Shiny black shoes, freshly ironed shirts, impeccably clean jumpers and schoolbags that are half the size of the child.
Social media accounts are gearing up to be inundated with those first-day-of-school pictures but behind each shot is hundreds of euros of expense.
Parents sending their little ones off to primary school at the end of this month will spend on average €1,186 per primary child, according to the Irish League of Credit Unions (ILCU).
That is up €63 from last year, while at secondary school level, the cost is €1,491 per child, up €24 on last year.
These costs include everything from uniforms to books, extracurricular activities, transport and sports gear. School books are still the biggest cost.
Stress and debt
As a result, it’s not surprising that 63% of parents find back to school a financial burden and more worrying nearly one quarter of the 1,000 parents interviewed said they find themselves in debt by an average of €336. One third of parents are frontloading this debt onto the credit card, 3% are turning to moneylenders while 5% of parents are using the services of their local credit union.
Where is the ‘free’ in ‘free education’?
What’s also concerning is that the price of “free education” is at this point a bit of a myth with 71% of schools seeking a voluntary contribution which many parents say is far from voluntary. It varies from school to school but it can be up to €200.
In fact, one parent we interviewed who would not go on record because of fear of retribution from her school informed us that last year, when she said to her child’s school that she could not afford to pay that fee due to the mounting back to school costs, the answer was that they would help her set up a monthly standing order for the remainder of the year. She said it wasn’t exactly the solution she was looking for.
School uniforms and shoes continue to be one of the biggest costs yet despite reaching out to over 300 parents, only one person would go on record against crested uniforms. It seems crested uniforms are here to stay. This is a snapshot of some of the views of our readers:
Our school has a crested uniform. It definitely adds expense but I know that buying the jumper locally is supporting the local clothes shop instead of a big retailer chain. The only time I go into the clothes shop is for the school uniforms, but I know it’s a good income for them. Without the uniforms, I wonder would they have stayed in business so long and the older people in the town need that shop for their shoes and clothes.
– Shauna, Kilkenny
Our school gives you the option to either get a crested jumper or to iron the crest on to a plain navy jumper. I have two kids attending the school so what I did for the eldest was buy one of each. The crested jumper is nicer and better quality so I put that on him for the school photos and on cold days in the winter. But on a normal autumn or spring day, I put the plain navy jumper on him. My second child is now in school and the crested jumper is still in good nick so I only had to buy a second plain jumper for her. The generic jumper didn’t wash well at all and ended up in the bin at the end of the year.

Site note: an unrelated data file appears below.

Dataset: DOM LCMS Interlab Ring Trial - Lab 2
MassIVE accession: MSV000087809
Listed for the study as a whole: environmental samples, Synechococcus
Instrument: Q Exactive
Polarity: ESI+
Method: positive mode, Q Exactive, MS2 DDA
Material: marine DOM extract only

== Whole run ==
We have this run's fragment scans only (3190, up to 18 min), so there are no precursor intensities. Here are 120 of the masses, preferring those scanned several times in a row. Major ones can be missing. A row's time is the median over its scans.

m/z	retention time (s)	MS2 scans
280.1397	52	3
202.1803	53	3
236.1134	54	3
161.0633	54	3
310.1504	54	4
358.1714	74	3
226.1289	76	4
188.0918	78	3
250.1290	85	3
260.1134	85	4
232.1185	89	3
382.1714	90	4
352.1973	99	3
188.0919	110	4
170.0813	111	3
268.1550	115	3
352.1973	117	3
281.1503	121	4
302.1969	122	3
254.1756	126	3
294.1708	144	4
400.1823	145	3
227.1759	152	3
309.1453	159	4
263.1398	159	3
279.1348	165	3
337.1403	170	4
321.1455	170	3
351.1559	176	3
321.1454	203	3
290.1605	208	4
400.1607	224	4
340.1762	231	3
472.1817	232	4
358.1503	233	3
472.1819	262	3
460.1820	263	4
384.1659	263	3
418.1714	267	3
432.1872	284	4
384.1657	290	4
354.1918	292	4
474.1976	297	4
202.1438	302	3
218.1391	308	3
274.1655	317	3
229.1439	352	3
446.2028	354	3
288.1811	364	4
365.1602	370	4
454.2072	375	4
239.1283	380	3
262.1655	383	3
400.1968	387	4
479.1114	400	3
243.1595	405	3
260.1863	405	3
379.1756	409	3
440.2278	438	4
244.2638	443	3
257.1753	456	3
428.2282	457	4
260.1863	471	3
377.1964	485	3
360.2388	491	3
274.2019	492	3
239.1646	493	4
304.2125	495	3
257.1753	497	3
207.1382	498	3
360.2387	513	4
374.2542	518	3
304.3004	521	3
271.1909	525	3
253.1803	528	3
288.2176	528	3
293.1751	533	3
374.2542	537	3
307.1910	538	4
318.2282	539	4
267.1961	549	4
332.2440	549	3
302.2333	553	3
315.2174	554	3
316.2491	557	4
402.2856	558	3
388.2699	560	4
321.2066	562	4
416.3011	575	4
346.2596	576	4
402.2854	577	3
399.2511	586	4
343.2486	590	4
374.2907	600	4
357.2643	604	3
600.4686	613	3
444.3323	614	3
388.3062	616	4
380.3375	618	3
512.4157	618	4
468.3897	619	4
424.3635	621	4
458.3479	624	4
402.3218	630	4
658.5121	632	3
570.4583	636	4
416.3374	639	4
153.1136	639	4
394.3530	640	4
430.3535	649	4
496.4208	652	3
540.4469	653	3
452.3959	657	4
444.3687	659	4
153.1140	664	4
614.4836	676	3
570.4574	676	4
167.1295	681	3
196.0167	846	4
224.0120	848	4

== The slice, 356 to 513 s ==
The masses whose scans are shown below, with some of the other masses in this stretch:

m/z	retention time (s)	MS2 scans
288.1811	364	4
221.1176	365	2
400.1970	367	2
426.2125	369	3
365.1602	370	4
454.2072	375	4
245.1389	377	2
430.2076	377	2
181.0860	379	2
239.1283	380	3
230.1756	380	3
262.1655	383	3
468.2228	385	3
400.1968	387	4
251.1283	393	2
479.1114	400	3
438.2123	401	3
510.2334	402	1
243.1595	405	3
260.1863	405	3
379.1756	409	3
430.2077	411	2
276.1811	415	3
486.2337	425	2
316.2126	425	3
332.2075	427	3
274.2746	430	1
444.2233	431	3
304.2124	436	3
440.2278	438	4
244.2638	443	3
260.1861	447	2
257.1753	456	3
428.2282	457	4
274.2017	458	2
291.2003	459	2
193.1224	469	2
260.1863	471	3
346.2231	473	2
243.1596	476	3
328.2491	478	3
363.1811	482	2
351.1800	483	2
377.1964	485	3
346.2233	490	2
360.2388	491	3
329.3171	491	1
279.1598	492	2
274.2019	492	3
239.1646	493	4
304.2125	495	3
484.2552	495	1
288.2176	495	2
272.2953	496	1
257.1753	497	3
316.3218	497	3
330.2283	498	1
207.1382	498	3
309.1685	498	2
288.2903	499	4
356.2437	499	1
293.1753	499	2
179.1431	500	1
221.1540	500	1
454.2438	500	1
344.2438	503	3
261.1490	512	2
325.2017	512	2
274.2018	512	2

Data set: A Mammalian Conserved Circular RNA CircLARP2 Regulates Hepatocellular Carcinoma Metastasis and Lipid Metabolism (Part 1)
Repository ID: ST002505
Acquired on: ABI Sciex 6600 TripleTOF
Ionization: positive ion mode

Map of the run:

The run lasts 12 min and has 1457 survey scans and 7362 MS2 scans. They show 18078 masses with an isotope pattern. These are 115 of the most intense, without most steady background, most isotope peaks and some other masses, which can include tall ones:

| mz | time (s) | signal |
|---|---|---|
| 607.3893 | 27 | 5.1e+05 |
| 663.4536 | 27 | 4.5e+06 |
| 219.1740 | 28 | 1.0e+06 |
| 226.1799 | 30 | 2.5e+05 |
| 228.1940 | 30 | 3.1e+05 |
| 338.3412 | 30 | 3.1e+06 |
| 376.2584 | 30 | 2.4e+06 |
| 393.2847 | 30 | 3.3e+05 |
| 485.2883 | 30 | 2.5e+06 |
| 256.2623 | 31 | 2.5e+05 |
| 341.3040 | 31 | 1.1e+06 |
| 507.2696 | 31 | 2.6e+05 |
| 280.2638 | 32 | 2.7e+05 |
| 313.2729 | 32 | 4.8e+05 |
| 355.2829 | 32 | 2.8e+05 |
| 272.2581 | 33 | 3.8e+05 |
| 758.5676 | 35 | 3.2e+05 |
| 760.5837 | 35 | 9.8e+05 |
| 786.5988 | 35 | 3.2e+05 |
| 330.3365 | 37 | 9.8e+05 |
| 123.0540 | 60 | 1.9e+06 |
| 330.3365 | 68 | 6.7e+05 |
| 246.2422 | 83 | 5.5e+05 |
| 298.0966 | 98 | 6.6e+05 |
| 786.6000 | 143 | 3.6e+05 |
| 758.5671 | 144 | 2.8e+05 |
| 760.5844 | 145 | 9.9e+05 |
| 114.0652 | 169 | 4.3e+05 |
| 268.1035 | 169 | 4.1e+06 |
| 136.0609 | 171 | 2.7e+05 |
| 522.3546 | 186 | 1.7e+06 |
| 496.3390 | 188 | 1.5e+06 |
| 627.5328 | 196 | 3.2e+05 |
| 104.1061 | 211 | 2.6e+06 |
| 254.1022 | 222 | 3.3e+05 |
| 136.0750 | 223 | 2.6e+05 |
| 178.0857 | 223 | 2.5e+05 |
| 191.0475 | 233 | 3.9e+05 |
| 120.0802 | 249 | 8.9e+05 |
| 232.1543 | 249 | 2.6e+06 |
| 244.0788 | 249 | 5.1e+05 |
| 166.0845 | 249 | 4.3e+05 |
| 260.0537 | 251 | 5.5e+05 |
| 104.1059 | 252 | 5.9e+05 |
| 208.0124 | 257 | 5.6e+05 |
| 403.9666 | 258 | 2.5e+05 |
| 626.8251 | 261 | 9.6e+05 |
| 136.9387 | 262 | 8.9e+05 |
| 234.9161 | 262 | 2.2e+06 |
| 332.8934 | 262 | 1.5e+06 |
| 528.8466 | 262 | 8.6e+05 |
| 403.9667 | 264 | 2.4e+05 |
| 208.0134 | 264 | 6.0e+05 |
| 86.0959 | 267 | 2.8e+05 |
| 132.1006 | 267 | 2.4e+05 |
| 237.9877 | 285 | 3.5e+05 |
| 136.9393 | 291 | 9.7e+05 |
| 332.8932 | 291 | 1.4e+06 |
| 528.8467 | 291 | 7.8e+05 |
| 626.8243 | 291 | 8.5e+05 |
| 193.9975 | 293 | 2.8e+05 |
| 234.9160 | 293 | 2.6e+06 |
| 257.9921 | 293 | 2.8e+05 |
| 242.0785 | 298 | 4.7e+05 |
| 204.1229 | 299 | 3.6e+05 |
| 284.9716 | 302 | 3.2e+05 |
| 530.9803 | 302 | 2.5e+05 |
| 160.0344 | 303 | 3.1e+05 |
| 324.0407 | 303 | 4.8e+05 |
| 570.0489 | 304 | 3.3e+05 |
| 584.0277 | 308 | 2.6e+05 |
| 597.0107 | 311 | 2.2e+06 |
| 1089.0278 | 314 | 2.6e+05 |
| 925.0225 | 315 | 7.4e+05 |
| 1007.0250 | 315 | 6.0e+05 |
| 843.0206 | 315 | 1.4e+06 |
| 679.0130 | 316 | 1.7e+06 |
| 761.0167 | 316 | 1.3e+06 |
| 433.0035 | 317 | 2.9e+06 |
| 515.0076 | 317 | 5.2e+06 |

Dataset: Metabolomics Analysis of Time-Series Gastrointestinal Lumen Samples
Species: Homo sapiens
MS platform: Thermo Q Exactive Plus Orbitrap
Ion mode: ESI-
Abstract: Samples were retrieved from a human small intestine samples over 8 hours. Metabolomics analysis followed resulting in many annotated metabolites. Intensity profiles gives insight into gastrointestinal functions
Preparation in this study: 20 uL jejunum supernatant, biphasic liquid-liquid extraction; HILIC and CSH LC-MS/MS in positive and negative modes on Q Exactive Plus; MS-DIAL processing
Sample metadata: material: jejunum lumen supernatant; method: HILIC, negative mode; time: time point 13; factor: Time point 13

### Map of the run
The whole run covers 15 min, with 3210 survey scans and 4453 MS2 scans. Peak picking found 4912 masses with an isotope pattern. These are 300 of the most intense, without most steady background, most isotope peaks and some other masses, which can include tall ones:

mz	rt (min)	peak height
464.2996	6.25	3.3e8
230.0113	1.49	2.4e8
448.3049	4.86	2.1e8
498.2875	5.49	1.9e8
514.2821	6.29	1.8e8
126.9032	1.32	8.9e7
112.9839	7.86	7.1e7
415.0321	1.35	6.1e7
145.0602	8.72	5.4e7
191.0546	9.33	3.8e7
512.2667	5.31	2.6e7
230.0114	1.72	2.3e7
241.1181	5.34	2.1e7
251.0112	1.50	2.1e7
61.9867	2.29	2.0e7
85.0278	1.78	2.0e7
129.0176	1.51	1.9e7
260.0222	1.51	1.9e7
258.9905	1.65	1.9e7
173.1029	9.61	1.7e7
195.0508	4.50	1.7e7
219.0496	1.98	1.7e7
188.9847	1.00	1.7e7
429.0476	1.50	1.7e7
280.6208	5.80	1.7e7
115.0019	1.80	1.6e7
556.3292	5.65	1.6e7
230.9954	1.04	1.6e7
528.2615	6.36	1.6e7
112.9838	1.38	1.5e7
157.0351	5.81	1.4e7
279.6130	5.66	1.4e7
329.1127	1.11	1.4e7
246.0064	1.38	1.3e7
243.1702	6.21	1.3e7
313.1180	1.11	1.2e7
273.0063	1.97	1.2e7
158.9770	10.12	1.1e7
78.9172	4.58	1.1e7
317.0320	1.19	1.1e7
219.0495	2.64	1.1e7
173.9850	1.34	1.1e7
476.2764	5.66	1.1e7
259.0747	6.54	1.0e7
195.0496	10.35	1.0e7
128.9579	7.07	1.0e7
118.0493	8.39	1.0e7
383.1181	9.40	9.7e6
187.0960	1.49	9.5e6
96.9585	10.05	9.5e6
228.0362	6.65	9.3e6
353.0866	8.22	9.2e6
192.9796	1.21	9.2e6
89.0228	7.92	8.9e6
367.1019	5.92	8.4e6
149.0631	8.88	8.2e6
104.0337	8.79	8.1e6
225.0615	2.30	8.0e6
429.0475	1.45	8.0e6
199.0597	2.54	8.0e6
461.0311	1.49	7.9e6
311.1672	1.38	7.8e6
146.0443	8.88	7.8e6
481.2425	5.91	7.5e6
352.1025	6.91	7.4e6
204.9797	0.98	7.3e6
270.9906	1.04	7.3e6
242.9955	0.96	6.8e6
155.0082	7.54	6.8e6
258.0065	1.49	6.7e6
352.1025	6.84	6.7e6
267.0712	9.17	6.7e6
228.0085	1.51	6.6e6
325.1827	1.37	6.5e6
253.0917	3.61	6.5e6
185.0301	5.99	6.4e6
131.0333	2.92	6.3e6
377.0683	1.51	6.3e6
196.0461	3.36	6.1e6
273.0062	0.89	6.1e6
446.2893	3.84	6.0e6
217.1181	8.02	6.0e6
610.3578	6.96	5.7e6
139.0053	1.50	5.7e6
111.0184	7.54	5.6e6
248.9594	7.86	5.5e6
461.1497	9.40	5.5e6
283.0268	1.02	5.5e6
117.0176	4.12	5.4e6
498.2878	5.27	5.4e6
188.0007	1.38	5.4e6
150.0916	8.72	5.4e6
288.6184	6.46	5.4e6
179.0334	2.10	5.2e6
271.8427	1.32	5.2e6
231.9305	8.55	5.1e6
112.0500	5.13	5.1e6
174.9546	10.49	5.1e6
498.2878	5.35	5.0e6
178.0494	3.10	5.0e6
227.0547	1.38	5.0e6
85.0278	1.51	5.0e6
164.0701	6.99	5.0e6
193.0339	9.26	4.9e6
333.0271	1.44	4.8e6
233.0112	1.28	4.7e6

– Karina, Cork
Our school doesn’t insist on a crested uniform. When they started school, I did buy the crested jumper for the first two years but I have stopped buying them. My young lad is growing so much, the jumper doesn’t last the school year. I have to buy him a second and I get two jumpers in Dunnes for the same price as one crested jumper. I think its important for schools to give parents the option. We have been hit badly financially by COVID and I’m on the PUP so while other years, I could afford it, this year, I just can’t.
– Tara, Drogheda
We also have the option to have a crested uniform or a non-crested uniform but I feel a lot of pressure to get the crested jumper. I feel like it’s nearly a status thing; that if you didn’t have a crested jumper, your parents couldn’t afford it. I know it sounds petty and nobody talks about it but it’s true.
– Adam, Donegal
I think school uniforms are fantastic as they simplify life for many families and give children a more even playing field but I don’t agree with the huge expense that goes with them. I do think it’s nice for schools to have their individual identity in terms of colours and a crest but I think there should be low-cost options for crested jumpers, and trousers and T-shirt’s should be mainstream and easy to buy at a low cost.
– Gemma, Sligo
The Back to School Clothing & Footwear Allowance provides a once-off payment to eligible families towards the cost of school clothing and footwear. The allowance paid for each eligible child aged four to 11 years on or before 30 September 2021 is €150 while an allowance of €275 is paid for each eligible child aged 12 to 22 years on or before 30 September 2021. Students aged between 18 to 22 years must be returning to full-time second-level education in a recognised school or college in the autumn of 2021 to retain an entitlement to payment.
Plan for 2022
If you’re really feeling the pinch on the Back to School costs, start thinking about next year now. Saving €5 per child every week between now and next August will mean you’ll have €260 to deal with the back to school costs in August 2022.